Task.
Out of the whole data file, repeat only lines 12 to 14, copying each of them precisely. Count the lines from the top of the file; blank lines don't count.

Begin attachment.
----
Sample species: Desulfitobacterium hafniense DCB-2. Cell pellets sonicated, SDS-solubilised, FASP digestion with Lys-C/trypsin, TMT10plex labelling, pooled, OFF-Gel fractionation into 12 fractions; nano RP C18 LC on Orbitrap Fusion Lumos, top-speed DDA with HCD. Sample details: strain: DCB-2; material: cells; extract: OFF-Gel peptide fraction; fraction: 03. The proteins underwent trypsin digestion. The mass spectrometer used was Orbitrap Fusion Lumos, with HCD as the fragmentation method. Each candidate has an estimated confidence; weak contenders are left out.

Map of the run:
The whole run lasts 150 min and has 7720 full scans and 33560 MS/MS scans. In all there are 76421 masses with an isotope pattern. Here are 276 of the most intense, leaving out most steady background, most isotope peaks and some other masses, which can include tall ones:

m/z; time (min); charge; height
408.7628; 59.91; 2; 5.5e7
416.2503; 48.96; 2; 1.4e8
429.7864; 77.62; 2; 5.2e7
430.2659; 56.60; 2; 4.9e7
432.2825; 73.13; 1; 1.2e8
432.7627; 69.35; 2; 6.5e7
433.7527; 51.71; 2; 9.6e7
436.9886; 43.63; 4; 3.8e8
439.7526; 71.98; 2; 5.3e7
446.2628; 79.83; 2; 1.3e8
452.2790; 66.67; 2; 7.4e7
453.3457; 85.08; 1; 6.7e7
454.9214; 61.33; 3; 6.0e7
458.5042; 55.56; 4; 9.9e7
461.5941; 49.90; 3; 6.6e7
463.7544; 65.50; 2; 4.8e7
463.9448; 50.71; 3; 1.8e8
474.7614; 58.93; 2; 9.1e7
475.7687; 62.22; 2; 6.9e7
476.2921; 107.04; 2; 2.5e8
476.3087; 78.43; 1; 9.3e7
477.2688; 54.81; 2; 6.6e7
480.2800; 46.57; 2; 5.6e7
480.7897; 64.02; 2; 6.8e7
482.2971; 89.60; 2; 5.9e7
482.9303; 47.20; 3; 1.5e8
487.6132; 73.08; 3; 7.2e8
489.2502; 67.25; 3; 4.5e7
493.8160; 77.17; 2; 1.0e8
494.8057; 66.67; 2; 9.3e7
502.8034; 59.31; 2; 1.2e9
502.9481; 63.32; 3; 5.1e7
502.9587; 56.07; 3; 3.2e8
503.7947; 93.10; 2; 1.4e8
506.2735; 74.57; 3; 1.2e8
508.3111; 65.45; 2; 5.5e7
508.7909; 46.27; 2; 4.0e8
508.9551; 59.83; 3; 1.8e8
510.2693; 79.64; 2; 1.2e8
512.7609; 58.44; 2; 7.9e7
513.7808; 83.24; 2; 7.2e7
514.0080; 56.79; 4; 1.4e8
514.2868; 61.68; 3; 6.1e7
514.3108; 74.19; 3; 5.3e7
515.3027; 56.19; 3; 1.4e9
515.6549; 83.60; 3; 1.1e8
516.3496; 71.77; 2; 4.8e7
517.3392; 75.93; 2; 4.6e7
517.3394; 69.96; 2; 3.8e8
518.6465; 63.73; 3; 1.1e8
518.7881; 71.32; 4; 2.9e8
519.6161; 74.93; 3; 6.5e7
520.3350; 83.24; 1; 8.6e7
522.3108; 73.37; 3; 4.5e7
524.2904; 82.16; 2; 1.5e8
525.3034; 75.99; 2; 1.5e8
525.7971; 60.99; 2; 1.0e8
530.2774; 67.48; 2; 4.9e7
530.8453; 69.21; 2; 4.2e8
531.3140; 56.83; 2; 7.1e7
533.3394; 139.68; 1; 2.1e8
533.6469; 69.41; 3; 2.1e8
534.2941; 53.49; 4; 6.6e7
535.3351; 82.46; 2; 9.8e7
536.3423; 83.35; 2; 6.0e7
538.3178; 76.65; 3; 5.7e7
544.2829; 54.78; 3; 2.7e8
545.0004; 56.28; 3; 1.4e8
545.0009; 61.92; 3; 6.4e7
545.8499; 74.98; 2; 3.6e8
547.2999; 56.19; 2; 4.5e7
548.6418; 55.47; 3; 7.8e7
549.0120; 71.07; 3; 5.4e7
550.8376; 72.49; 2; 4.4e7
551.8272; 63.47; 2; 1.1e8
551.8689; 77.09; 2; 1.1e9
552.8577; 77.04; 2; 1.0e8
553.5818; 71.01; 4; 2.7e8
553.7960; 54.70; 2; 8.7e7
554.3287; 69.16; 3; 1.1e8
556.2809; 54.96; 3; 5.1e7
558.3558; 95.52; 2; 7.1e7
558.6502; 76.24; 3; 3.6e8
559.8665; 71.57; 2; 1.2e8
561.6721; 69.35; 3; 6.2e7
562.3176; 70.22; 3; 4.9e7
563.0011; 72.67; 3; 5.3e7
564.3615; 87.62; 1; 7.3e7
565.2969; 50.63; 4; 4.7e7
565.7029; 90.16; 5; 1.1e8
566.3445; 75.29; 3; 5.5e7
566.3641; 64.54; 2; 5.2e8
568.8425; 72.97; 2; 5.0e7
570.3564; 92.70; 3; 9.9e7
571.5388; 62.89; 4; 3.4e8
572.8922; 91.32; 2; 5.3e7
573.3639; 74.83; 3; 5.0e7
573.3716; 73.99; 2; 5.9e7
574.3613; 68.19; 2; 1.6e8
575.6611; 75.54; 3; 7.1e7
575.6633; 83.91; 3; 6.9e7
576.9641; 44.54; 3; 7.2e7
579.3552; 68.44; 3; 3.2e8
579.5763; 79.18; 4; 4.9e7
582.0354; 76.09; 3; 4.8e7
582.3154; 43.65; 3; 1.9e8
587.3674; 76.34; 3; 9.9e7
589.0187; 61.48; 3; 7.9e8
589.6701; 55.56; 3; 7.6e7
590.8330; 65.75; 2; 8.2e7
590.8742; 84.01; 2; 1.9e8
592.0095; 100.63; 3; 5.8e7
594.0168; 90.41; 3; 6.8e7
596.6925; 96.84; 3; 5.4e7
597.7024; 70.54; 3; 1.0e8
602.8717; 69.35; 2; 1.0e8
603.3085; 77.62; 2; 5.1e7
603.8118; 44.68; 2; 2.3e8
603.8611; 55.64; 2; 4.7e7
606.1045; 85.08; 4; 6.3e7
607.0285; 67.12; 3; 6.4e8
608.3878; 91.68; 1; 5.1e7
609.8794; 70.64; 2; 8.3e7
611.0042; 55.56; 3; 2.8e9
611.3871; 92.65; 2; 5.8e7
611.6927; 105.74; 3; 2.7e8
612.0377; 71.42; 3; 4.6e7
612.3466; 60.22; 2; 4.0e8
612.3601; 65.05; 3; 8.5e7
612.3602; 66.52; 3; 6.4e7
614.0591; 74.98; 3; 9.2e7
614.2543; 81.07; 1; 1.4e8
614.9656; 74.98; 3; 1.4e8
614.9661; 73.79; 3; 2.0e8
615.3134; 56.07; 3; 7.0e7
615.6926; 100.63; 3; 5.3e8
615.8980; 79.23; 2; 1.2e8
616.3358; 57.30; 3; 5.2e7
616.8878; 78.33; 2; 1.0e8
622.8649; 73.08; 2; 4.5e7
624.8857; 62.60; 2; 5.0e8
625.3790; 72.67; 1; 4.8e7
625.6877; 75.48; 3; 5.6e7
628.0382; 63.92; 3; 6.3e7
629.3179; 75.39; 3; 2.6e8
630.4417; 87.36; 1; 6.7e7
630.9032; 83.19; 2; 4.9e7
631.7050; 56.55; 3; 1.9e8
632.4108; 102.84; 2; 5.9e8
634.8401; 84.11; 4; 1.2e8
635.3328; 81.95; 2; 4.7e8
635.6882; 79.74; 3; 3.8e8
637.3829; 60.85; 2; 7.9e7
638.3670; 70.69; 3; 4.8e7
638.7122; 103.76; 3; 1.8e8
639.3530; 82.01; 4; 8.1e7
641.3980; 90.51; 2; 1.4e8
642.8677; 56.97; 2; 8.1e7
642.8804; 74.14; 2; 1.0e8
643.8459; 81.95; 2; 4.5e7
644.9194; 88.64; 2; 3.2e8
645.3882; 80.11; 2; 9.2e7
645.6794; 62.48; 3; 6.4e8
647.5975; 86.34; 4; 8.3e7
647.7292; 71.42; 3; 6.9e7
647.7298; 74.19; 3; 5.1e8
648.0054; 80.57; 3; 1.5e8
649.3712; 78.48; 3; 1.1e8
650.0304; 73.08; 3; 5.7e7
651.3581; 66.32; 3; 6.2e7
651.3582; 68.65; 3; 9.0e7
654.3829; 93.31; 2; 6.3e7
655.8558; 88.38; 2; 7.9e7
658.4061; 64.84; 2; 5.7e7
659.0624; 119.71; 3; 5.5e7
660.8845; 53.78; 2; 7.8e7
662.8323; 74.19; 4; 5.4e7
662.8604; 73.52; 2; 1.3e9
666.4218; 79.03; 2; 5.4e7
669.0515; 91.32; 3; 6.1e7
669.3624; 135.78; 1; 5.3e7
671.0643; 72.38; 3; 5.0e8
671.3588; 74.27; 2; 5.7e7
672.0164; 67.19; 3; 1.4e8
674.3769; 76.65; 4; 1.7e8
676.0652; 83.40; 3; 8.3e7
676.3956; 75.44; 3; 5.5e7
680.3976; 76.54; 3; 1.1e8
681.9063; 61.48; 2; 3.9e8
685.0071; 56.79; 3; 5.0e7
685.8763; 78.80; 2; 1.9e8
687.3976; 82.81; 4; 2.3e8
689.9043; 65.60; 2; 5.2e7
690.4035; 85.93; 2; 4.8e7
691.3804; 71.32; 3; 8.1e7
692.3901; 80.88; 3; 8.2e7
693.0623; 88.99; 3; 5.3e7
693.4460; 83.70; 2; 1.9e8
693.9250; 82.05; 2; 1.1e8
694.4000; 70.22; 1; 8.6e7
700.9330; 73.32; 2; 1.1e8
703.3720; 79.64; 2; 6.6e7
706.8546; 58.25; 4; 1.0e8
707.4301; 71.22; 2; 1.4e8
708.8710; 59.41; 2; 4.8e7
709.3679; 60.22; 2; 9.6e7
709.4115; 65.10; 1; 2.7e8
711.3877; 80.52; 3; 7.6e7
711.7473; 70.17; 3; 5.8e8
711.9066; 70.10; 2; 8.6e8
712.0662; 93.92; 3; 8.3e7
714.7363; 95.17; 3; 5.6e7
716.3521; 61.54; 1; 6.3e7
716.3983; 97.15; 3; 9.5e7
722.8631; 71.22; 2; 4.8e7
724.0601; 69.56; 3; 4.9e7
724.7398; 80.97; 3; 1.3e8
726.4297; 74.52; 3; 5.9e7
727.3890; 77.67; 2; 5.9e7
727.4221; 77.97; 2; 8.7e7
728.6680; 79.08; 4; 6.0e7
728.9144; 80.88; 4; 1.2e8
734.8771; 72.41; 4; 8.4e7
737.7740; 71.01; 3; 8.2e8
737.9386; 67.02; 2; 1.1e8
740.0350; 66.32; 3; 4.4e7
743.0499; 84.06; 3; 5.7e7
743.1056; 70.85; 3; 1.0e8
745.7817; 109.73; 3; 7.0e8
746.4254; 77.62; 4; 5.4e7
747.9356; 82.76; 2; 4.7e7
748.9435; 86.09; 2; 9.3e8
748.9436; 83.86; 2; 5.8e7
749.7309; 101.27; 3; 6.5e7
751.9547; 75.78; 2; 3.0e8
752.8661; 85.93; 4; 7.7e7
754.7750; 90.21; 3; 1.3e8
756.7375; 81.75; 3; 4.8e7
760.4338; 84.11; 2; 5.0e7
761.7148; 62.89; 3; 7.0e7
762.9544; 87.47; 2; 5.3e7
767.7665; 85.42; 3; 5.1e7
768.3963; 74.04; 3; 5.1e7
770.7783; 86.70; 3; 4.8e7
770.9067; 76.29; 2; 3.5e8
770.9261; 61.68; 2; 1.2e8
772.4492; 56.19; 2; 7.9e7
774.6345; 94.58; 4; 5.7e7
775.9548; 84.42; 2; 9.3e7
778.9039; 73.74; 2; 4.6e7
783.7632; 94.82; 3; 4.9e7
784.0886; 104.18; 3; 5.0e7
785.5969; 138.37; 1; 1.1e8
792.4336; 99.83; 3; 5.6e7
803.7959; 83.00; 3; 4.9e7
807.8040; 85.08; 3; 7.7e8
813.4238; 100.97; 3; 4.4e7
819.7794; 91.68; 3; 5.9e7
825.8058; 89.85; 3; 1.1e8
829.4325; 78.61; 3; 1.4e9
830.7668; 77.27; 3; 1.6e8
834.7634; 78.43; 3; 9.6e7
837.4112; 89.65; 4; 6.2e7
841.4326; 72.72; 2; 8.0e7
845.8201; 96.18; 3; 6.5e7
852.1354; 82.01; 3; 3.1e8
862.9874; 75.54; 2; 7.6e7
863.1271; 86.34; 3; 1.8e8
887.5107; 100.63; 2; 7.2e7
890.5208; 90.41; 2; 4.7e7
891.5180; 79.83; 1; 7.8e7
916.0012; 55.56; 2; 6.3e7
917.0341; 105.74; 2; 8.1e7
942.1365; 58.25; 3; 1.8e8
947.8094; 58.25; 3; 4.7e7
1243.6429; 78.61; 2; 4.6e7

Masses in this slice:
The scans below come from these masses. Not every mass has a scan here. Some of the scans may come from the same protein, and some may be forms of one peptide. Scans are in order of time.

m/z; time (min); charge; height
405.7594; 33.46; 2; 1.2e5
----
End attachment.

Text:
436.9886; 43.63; 4; 3.8e8
439.7526; 71.98; 2; 5.3e7
446.2628; 79.83; 2; 1.3e8